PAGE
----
When one thinks of a semi-automatic pistol they will probably think of a pistol that uses a slide action as seen on the Colt 1911 design. The Luger does not use this design but rather it uses a unique toggle-lock action, which utilizes a jointed rocker arm. The barrel and toggle assembly is locked together when a round is fired and then travel rearward due to the force of the recoil. After this reward motion has traveled about a half an inch the toggle strikes a cam that is built into the pistol frame causing the knee joint to hinge and the toggle and breech assembly to unlock. At this point the barrel strikes the frame which stops its movement but the toggle and breech assembly continue moving, bending upward at the knee joint and extracting the spent casing from the chamber and ejecting it. The toggle and breech assembly then change direction and start to travel forward under spring tension and the next round from the magazine is loaded into the chamber. This toggle and breech assembly can be seen in the next two pictures below. While this might sound like a complicated and timely process, the entire sequence occurs in just a fraction of a second. The Luger is also is the only pistol that used an anti-bounce lock which is provided so that the rapidly moving bolt does not bounce back from the breech face on closing and before the mechanical locking system can take affect. This system is common on light machine guns using a reciprocating bolt. Later, this feature was omitted because obviously, once the breech has closed in a toggle joint design, the over-center mechanical lock has taken place and bounce cannot occur even with the relatively strong return springs.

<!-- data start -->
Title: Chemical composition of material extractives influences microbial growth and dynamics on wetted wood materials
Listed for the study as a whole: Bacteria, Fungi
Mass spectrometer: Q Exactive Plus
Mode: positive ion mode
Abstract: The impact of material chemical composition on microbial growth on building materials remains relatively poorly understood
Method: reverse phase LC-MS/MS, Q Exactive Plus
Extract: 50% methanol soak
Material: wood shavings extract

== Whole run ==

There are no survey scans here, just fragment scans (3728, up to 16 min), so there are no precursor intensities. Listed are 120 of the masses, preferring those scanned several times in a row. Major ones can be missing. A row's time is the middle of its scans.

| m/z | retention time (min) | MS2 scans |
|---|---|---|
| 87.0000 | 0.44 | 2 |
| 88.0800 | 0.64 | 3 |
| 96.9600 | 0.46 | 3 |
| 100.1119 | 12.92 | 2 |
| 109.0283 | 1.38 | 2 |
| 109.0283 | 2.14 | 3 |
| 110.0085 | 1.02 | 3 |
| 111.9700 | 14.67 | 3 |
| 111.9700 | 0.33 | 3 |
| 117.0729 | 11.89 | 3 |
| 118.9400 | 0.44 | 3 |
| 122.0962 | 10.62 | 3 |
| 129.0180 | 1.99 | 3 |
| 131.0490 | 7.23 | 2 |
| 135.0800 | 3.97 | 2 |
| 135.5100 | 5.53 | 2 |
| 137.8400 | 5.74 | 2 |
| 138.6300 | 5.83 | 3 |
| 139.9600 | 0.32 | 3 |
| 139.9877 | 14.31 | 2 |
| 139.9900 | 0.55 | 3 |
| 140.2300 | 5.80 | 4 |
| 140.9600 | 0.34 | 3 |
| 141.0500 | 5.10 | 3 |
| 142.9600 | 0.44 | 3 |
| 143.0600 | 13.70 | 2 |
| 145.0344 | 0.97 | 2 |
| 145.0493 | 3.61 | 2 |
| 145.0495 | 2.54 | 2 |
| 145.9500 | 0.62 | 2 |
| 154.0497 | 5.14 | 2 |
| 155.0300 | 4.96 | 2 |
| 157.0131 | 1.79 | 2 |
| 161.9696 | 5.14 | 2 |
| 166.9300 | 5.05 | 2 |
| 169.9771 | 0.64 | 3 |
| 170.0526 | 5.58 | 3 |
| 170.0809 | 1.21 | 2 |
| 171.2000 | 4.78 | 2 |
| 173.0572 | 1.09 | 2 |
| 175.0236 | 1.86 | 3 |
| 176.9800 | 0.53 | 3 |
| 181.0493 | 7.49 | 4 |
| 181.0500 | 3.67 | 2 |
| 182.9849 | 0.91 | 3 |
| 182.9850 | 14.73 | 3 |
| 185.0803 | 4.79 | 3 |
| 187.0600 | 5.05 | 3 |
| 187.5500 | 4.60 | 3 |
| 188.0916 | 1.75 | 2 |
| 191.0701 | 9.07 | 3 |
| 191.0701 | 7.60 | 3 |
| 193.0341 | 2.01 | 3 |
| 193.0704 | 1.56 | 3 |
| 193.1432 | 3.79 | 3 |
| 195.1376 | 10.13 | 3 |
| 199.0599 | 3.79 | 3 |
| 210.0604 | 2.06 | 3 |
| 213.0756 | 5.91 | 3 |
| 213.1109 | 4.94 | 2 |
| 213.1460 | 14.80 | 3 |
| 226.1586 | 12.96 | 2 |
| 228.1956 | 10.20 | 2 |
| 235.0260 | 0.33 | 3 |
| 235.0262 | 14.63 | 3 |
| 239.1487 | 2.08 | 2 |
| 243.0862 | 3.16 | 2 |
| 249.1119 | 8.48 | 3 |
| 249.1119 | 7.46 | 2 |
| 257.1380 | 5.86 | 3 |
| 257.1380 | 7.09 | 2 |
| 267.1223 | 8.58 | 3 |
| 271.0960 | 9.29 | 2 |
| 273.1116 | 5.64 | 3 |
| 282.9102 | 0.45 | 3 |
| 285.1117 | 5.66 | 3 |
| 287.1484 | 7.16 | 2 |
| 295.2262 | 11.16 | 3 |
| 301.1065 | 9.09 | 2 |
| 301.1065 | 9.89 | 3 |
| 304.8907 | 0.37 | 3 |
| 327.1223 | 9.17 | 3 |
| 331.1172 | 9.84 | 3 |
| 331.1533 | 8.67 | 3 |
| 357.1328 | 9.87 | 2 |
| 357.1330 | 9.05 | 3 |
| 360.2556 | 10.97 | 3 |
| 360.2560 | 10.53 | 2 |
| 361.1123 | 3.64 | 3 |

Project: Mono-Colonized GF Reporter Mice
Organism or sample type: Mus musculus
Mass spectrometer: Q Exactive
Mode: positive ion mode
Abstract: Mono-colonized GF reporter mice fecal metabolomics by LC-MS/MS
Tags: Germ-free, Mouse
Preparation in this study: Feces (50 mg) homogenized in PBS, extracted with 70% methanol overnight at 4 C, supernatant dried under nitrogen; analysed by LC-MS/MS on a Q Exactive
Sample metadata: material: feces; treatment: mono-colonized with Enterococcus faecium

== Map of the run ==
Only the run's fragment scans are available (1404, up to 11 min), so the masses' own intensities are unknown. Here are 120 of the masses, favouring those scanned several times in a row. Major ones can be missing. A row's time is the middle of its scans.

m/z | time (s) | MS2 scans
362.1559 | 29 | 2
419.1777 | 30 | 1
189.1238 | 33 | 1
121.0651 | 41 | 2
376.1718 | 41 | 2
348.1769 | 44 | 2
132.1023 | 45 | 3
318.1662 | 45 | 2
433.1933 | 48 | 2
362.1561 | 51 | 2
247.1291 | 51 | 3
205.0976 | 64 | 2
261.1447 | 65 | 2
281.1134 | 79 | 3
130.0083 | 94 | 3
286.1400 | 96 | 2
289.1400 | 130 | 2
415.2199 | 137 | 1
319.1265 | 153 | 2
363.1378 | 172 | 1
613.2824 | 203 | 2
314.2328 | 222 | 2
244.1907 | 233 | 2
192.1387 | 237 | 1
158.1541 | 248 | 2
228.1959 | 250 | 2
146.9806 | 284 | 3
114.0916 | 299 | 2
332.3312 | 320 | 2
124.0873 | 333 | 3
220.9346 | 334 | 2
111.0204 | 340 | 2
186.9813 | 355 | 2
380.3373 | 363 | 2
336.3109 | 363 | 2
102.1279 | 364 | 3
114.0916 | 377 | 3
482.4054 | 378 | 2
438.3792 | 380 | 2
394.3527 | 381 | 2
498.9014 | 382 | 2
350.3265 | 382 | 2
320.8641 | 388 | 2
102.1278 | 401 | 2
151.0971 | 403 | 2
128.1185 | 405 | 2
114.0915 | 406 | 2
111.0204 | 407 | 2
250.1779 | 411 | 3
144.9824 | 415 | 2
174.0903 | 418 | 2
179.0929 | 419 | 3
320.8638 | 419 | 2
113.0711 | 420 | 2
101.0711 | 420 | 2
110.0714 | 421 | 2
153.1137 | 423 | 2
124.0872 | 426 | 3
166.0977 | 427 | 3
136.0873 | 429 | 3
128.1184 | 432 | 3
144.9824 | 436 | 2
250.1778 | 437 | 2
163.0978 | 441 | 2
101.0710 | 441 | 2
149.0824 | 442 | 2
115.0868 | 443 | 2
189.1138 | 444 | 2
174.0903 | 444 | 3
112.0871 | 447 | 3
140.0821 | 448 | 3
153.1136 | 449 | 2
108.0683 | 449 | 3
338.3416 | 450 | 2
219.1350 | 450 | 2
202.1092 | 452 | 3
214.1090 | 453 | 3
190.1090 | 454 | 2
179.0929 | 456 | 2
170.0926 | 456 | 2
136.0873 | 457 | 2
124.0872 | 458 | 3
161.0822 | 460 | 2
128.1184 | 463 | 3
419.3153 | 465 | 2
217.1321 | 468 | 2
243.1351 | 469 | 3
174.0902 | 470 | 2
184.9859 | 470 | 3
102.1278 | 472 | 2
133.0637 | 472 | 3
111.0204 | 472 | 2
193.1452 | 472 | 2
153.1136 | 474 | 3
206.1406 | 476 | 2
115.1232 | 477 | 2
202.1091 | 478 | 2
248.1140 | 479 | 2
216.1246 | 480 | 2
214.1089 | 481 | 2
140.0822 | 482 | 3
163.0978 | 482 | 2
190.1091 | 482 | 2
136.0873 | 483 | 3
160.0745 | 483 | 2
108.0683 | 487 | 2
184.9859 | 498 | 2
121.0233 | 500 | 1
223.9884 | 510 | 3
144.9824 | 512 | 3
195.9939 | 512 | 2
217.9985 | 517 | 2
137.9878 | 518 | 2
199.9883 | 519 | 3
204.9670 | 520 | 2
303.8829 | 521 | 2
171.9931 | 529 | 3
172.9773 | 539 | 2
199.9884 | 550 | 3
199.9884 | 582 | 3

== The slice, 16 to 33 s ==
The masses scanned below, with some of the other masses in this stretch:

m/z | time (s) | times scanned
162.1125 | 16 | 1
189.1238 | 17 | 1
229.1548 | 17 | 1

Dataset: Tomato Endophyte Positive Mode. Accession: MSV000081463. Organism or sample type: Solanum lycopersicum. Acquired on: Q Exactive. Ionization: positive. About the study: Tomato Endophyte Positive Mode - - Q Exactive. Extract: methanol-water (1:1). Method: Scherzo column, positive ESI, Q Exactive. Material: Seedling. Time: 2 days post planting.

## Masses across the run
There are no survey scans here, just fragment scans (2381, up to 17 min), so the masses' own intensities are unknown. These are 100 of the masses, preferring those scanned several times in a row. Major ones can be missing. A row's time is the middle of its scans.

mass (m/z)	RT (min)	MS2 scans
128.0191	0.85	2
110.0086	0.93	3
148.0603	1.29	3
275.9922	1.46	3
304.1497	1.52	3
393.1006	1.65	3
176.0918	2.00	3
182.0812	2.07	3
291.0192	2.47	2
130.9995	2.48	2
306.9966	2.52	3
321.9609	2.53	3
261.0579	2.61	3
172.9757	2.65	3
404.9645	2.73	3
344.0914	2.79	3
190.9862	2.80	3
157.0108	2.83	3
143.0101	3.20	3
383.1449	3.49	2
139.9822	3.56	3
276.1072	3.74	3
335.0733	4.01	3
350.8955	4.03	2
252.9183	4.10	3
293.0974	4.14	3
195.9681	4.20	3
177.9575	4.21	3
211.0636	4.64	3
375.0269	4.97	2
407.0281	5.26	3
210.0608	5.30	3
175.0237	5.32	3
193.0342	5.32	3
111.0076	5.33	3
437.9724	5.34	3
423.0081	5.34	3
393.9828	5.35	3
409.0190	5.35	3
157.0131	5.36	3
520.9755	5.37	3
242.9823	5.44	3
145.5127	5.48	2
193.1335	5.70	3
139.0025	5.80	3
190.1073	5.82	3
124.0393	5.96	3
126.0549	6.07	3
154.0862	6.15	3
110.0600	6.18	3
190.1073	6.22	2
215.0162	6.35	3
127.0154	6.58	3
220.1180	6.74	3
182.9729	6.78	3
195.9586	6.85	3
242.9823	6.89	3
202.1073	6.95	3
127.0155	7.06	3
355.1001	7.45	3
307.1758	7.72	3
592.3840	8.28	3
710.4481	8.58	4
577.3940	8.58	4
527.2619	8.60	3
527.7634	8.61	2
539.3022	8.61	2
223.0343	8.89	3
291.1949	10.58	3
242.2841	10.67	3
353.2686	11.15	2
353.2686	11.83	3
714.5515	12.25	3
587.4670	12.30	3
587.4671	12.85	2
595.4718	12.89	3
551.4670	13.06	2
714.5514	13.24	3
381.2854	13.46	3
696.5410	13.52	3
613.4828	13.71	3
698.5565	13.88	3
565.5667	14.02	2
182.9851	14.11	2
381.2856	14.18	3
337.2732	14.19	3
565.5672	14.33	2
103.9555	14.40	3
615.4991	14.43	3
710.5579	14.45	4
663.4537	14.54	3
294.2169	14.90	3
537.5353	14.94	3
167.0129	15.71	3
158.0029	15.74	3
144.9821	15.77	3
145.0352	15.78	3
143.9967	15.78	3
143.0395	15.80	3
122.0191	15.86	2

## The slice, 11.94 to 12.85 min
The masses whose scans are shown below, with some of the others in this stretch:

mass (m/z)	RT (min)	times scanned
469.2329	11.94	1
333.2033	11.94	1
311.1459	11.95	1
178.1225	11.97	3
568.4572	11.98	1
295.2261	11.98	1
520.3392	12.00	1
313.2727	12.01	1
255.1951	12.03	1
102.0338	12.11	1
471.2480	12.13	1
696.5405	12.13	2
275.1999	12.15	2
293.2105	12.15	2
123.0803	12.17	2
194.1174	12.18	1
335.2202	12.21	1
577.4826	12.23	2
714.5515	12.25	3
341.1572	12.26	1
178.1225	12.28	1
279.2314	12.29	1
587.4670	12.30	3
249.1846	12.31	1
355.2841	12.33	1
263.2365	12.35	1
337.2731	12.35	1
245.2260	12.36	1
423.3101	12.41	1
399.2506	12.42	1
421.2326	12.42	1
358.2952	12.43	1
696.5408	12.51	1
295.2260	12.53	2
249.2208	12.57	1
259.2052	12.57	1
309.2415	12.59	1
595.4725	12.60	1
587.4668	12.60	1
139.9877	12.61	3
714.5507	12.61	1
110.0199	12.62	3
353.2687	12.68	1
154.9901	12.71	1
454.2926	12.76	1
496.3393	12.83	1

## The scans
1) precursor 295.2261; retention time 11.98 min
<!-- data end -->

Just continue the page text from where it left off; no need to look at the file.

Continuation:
Some interesting history about the Luger pistol is that it was actually considered for the standard service pistol for the U.S. armed forces at one point. Keep in mind that this was before either of the world wars. In the very late 1800's the United States military was in the market for a semi-automatic pistol. The United States evaluated the Colt M1900, Steyr Mannlicher M1894, and an entry from Mauser. Even George Luger demonstrated the Borchardt pistol to the U.S. in 1894. In 1900 the U.S. government purchased 1000 Lugers chambered in the 7.65 mm(.30 Luger) cartridge for field trials. Then a short while later, a small number of Lugers were sampled in the then new and more powerful 9mm round. Around this time, field experience in the Philippines with the .38 caliber revolvers and ballistic tests revealed that a still larger and more powerful round was required.